It makes no difference whether we are in the restaurant business or the education profession, we always have the chance to add color to someone’s life. Often we merely need to slow down, listen, and then leap. And while our attempt/success rate may not be as high as we wish, there is never a shortage of opportunity. Strive to be deliberate. Moments matter.

Saying Hello (Again) Isn’t So Hard

As you leave your office and head down the main hallway, a laundry list of thoughts crosses your mind.  The parent conference you just left, the teacher you need to see now, the district deadline that is quickly approaching, and the big basketball game tonight versus your rival.  All of this consumes your mind and then you see a young man walking down the same hallway toward you.  He looks to be on his way somewhere, he has a pass in his hand, and he is looking down.  You have a decision to make – one that I think is so crucial for any adult on campus.  Empowered to shape the culture and climate of your school at every moment, what decision will you make right now that reinforces what you believe is important?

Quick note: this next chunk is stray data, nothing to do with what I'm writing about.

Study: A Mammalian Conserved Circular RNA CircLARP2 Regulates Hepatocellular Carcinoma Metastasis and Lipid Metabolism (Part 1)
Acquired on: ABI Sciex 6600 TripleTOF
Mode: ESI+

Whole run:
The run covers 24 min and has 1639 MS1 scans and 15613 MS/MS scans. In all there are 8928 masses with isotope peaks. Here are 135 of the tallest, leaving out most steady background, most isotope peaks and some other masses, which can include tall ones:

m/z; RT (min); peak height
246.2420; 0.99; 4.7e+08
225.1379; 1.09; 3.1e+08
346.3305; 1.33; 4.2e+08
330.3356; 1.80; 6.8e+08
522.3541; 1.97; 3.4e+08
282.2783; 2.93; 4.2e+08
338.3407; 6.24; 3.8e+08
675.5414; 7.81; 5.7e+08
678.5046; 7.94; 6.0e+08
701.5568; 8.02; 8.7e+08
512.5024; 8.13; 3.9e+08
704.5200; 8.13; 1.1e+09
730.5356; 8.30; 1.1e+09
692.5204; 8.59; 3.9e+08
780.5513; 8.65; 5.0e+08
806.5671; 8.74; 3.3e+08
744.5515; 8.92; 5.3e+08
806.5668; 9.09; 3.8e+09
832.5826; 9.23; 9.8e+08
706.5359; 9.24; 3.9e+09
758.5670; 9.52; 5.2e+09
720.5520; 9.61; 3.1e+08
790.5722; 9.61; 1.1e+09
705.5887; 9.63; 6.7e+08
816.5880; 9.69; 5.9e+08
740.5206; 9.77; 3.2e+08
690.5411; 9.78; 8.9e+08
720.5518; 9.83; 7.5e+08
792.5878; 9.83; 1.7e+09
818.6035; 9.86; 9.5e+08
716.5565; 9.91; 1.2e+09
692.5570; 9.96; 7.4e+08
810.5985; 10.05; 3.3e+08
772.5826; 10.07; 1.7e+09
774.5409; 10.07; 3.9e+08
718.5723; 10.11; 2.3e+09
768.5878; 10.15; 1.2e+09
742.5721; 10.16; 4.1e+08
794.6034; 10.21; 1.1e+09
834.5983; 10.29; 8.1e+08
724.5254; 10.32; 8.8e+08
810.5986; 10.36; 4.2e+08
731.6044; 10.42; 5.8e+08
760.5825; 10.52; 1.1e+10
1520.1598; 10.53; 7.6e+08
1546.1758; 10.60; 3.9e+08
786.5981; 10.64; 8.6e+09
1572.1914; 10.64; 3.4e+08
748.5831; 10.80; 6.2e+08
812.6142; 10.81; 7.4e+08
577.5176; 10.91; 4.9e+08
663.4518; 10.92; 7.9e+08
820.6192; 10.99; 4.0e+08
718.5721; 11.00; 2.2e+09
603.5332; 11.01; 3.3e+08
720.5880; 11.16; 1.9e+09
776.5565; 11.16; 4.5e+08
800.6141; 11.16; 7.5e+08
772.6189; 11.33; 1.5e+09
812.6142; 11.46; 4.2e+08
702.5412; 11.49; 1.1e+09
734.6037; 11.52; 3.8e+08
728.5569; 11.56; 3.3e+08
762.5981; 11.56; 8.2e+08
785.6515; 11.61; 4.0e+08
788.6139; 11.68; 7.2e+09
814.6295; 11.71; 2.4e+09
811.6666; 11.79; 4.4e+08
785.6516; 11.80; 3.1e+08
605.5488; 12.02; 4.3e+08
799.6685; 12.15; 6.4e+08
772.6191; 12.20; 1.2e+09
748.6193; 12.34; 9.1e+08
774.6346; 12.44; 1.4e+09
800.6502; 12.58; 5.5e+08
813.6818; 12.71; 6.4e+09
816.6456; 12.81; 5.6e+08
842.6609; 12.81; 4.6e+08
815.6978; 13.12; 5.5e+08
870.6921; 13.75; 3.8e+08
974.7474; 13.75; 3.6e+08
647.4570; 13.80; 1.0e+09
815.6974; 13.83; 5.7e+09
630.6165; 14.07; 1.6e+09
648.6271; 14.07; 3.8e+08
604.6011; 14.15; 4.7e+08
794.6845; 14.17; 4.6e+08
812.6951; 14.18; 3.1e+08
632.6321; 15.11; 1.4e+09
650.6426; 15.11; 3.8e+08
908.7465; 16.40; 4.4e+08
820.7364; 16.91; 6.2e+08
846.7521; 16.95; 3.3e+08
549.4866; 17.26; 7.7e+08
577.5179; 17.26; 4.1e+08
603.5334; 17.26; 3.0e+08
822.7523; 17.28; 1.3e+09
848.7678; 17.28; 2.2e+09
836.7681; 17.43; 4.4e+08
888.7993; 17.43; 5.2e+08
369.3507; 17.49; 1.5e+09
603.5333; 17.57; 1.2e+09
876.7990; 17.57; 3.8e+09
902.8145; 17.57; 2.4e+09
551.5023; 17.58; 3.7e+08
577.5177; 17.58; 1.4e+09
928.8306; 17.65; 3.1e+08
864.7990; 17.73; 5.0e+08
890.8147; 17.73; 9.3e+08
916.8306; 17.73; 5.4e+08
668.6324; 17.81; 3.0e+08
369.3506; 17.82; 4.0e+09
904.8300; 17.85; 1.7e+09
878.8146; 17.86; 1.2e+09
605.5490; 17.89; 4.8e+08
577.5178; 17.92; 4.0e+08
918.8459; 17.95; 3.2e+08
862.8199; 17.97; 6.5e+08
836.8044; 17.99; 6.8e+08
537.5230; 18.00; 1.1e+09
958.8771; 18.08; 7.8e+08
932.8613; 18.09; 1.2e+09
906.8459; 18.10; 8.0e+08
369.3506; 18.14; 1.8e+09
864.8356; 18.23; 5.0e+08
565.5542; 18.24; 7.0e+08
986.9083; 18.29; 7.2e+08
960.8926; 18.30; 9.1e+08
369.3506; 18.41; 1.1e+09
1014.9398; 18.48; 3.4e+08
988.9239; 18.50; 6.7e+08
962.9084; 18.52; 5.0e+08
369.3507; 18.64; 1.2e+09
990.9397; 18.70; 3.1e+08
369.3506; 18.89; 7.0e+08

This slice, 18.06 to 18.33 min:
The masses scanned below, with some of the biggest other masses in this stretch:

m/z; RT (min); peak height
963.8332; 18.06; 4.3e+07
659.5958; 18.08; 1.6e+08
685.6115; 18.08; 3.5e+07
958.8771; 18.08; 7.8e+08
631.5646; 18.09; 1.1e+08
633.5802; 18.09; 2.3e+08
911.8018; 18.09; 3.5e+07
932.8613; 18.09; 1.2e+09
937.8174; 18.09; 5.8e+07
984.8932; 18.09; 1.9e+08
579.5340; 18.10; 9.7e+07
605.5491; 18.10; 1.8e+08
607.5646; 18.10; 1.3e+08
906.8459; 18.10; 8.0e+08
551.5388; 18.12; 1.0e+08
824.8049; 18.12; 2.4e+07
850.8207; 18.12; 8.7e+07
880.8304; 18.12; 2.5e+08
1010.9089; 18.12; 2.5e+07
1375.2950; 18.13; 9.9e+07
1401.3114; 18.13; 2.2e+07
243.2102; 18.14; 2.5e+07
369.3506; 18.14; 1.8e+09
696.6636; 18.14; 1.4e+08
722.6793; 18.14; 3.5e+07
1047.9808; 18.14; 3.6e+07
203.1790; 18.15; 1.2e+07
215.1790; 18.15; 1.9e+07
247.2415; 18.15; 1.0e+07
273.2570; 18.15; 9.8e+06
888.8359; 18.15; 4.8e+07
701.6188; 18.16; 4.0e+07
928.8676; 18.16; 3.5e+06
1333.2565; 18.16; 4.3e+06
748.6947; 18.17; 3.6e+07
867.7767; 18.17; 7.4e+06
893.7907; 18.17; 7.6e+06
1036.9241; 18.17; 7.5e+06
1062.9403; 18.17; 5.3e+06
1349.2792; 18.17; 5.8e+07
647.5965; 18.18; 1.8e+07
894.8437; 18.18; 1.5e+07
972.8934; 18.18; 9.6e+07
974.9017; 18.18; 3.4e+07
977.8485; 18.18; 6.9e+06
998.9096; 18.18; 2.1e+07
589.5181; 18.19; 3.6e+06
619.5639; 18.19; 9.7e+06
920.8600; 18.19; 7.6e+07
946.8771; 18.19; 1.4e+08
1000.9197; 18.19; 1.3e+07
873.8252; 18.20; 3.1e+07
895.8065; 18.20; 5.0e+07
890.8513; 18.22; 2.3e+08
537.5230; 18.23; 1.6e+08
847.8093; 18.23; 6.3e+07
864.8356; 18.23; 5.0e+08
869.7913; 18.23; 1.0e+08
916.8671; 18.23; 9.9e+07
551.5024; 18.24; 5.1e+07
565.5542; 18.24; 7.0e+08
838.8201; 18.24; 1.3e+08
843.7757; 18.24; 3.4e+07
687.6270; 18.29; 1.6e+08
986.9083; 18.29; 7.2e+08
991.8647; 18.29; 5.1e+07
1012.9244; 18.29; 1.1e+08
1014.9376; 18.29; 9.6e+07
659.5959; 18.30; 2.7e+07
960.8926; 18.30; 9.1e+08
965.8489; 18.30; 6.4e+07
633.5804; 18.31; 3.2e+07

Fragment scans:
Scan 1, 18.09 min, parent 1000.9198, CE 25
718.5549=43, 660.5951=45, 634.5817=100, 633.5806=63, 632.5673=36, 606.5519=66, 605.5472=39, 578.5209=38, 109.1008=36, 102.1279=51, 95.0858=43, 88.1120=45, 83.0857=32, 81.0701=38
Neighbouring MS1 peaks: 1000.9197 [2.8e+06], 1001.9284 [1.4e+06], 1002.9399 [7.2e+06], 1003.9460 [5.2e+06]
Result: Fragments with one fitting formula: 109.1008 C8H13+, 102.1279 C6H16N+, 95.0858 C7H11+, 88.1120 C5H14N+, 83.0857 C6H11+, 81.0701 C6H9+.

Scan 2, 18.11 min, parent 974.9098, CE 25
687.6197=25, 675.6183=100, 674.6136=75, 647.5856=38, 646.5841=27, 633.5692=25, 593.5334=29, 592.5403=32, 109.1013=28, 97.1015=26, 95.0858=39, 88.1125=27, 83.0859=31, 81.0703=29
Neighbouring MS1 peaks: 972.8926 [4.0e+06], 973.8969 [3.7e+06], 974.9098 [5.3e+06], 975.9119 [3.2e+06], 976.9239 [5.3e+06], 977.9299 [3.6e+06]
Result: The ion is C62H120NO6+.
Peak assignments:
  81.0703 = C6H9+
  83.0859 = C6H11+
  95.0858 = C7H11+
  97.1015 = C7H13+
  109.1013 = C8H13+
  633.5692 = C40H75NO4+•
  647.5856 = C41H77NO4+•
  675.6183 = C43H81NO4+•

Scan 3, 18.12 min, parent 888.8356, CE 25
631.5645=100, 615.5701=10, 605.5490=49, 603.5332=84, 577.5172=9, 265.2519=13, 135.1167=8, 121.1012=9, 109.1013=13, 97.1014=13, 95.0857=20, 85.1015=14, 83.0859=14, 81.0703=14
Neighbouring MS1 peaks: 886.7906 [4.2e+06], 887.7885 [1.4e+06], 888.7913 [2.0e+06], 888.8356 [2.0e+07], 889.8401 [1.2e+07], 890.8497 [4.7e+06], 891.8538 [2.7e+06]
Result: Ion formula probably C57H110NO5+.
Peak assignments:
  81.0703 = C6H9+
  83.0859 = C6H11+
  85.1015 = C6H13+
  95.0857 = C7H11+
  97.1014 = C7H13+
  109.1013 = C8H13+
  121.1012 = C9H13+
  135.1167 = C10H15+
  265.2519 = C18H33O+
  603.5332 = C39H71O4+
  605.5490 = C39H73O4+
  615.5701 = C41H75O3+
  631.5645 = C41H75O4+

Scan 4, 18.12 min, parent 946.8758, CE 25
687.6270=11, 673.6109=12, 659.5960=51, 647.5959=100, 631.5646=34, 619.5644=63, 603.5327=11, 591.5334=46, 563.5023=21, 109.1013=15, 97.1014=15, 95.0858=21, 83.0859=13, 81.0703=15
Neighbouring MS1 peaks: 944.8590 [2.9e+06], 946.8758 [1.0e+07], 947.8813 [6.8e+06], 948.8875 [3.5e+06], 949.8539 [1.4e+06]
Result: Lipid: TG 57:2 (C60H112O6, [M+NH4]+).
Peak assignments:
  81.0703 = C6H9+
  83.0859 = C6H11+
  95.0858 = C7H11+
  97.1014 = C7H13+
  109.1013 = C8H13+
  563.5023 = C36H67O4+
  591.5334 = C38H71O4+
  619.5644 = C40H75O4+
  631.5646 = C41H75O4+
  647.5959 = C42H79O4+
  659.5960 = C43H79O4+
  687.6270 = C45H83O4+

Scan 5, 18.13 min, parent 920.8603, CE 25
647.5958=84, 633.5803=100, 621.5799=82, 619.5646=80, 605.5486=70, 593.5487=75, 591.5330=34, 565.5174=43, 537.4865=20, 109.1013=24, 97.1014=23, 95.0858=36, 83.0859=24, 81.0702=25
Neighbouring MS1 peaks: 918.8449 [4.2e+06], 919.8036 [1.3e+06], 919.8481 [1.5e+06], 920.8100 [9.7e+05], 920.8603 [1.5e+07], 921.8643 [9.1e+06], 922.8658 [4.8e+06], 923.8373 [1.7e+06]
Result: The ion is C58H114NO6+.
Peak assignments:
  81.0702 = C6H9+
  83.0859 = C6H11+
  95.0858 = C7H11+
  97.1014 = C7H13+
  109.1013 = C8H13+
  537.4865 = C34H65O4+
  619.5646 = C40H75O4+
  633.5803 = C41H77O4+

Just over twenty years ago, I was finishing my first semester in grad school on my way to Principal certification.  Sitting in a training with my cohort, I was introduced to the idea of 40 Developmental Assets for Adolescents.  The Search Institute had sent team members to speak with us about these different assets and how they can influence the possible outcomes for young people in middle school or high school.  And since those were the only levels I had taught, and thus likely to be the levels at which I served as a campus leader, I was definitely interested.  As the speaker took us through research and findings, I remember hoping that he would offer some examples.  He finally did and I can say that one example, in particular, has remained a hallmark of what I believe should happen every single day.